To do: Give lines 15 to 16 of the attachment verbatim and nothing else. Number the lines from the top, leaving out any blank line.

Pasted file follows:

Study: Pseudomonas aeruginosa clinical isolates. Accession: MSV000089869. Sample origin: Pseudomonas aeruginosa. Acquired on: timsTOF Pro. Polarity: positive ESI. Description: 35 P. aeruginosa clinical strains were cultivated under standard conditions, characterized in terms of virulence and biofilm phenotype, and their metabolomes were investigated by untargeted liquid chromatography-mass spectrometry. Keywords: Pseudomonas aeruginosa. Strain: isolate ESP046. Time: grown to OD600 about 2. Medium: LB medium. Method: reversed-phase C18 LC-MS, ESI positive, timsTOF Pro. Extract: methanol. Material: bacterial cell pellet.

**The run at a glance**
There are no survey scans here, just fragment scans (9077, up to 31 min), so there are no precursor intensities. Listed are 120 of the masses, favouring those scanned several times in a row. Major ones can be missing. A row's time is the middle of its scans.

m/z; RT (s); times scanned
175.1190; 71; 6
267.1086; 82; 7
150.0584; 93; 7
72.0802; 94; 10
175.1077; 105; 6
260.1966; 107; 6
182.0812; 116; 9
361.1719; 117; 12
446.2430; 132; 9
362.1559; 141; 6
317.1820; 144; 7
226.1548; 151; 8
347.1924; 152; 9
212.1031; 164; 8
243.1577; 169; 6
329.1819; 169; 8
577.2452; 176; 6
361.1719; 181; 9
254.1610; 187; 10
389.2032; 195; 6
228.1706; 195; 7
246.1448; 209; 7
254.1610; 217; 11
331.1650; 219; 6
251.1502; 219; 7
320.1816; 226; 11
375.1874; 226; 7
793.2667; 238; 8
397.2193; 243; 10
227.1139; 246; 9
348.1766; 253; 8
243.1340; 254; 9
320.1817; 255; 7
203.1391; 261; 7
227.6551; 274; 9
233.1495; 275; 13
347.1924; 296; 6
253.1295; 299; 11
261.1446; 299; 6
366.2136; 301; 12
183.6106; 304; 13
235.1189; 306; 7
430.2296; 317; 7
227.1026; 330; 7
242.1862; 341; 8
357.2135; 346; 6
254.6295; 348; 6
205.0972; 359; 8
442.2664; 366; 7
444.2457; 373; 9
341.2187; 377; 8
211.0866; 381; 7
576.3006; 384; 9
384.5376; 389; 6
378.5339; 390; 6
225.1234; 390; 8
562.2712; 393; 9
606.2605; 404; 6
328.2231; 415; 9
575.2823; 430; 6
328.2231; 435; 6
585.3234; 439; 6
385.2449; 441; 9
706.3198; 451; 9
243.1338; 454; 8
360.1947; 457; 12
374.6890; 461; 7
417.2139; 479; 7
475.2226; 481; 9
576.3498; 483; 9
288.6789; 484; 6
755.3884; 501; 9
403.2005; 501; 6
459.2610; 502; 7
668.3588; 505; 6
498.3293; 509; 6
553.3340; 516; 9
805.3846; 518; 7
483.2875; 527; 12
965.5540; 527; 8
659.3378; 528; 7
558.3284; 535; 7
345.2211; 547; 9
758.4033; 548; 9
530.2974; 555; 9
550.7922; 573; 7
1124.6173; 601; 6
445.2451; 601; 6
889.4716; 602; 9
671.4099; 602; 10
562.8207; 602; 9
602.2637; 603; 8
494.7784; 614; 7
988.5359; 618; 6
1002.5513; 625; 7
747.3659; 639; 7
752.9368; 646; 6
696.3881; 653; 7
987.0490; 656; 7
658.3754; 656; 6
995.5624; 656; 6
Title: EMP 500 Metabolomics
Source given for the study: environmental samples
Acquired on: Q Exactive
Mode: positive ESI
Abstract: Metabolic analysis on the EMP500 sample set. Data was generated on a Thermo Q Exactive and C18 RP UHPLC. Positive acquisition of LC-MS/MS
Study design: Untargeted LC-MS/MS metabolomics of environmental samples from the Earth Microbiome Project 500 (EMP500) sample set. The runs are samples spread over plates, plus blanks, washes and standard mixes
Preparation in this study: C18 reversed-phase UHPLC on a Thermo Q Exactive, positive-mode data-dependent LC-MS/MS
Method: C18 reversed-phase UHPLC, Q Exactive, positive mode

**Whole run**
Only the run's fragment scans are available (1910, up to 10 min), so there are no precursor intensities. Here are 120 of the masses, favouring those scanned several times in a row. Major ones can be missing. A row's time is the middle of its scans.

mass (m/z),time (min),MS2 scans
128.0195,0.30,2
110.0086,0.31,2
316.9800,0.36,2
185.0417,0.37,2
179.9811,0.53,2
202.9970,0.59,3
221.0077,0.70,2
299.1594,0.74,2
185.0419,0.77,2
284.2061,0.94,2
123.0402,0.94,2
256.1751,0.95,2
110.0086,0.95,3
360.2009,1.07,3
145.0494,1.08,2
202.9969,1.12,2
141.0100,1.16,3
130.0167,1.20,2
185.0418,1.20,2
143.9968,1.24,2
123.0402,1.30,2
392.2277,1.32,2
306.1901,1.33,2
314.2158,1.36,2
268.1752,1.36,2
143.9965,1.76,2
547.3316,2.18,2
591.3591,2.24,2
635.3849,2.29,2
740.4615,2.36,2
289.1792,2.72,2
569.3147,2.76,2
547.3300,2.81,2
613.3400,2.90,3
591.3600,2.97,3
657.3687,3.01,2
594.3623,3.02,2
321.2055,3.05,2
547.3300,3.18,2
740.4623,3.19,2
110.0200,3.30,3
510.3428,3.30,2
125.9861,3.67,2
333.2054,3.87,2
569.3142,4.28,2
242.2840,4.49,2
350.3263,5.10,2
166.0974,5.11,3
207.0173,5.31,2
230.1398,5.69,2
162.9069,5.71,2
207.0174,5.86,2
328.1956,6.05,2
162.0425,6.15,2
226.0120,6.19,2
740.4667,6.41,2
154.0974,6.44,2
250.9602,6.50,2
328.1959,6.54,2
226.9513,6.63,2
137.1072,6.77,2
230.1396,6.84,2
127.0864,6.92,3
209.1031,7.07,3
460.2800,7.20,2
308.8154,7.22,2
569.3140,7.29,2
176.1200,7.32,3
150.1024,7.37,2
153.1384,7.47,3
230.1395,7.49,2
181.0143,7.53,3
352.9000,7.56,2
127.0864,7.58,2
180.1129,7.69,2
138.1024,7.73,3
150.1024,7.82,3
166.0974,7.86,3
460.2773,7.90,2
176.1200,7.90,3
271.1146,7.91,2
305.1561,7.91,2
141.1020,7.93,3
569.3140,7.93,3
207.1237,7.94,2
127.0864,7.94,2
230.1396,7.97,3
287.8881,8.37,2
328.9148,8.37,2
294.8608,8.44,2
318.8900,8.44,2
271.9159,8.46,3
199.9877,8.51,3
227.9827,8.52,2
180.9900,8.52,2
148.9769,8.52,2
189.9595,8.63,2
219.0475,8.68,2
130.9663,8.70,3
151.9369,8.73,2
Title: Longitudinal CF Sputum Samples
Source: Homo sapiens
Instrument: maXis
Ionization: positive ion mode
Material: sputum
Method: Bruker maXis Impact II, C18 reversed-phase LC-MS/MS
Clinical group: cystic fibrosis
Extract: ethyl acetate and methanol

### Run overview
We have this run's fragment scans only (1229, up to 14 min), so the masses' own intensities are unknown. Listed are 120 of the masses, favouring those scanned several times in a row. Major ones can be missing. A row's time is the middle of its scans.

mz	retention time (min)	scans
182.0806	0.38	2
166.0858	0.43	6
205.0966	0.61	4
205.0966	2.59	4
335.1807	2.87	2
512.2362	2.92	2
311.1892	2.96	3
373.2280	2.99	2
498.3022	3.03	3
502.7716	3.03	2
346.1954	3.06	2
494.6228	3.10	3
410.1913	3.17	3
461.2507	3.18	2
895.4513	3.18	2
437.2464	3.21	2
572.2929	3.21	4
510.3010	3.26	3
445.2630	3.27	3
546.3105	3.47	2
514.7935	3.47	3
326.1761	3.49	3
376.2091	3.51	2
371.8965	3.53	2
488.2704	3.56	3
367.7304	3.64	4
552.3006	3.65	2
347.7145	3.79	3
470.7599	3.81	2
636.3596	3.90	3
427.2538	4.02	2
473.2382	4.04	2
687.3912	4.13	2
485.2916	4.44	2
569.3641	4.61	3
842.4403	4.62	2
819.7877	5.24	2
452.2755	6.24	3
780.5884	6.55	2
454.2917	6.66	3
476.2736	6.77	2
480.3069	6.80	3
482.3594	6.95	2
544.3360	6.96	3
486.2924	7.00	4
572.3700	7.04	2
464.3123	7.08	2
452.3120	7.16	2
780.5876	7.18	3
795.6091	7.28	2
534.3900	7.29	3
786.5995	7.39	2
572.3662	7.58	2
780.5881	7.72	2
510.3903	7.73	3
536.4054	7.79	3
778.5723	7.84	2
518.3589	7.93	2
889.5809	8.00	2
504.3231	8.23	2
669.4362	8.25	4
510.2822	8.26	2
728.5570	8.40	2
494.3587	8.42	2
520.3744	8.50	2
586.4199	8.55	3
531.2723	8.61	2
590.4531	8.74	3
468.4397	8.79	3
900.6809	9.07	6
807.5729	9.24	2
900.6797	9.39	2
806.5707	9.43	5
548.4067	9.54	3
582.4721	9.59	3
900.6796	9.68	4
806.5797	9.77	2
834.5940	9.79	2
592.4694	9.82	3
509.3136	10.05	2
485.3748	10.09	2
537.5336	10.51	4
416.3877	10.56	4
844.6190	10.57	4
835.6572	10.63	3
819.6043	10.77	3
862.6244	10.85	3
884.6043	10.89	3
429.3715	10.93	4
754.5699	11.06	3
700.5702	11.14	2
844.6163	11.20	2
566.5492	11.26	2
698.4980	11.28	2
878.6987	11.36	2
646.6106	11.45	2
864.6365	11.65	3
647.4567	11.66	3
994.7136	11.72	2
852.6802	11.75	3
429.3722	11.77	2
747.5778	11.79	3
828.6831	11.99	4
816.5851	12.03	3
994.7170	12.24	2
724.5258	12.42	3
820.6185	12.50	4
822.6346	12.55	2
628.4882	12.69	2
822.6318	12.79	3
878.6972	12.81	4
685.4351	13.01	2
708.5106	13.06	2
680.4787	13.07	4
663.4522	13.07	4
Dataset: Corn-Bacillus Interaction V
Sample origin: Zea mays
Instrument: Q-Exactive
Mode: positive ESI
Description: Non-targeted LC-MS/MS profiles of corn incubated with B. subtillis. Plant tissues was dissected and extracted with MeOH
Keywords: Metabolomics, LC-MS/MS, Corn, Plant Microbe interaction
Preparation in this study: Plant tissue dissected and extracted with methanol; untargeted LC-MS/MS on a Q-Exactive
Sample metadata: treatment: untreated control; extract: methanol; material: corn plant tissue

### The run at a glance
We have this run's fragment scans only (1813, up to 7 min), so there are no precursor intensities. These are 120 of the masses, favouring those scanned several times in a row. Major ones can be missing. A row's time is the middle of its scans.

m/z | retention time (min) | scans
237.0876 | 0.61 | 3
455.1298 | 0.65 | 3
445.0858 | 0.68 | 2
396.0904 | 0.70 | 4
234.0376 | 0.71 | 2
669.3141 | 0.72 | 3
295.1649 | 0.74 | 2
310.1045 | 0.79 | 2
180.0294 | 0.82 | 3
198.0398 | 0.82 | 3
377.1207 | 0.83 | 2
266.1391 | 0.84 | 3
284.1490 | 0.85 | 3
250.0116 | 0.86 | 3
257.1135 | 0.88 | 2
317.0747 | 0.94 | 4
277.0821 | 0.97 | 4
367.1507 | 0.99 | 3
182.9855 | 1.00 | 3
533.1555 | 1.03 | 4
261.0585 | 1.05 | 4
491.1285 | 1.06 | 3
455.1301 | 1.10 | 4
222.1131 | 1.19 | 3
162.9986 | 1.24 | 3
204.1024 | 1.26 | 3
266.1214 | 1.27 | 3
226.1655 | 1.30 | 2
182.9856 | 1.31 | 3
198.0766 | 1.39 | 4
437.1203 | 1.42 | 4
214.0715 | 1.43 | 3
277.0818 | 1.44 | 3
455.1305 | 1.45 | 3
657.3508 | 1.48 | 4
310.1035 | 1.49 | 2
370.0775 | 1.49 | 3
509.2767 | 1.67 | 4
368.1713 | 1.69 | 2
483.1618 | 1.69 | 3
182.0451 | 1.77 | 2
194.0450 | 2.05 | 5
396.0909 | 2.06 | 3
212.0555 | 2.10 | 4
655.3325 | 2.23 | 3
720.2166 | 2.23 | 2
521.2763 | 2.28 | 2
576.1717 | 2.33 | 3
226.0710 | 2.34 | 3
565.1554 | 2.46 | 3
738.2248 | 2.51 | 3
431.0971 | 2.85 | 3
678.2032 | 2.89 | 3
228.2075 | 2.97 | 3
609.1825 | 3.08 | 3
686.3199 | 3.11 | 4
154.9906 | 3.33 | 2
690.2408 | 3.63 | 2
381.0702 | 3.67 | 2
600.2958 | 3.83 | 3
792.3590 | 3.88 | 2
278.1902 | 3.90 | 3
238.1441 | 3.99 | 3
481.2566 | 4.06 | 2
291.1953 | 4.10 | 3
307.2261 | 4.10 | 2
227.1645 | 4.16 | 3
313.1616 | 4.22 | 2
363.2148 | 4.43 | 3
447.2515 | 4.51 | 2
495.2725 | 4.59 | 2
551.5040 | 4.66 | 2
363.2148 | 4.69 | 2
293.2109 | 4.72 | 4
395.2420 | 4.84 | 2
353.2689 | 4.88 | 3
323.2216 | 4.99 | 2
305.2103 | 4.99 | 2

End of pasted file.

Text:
317.1820; 144; 7
226.1548; 151; 8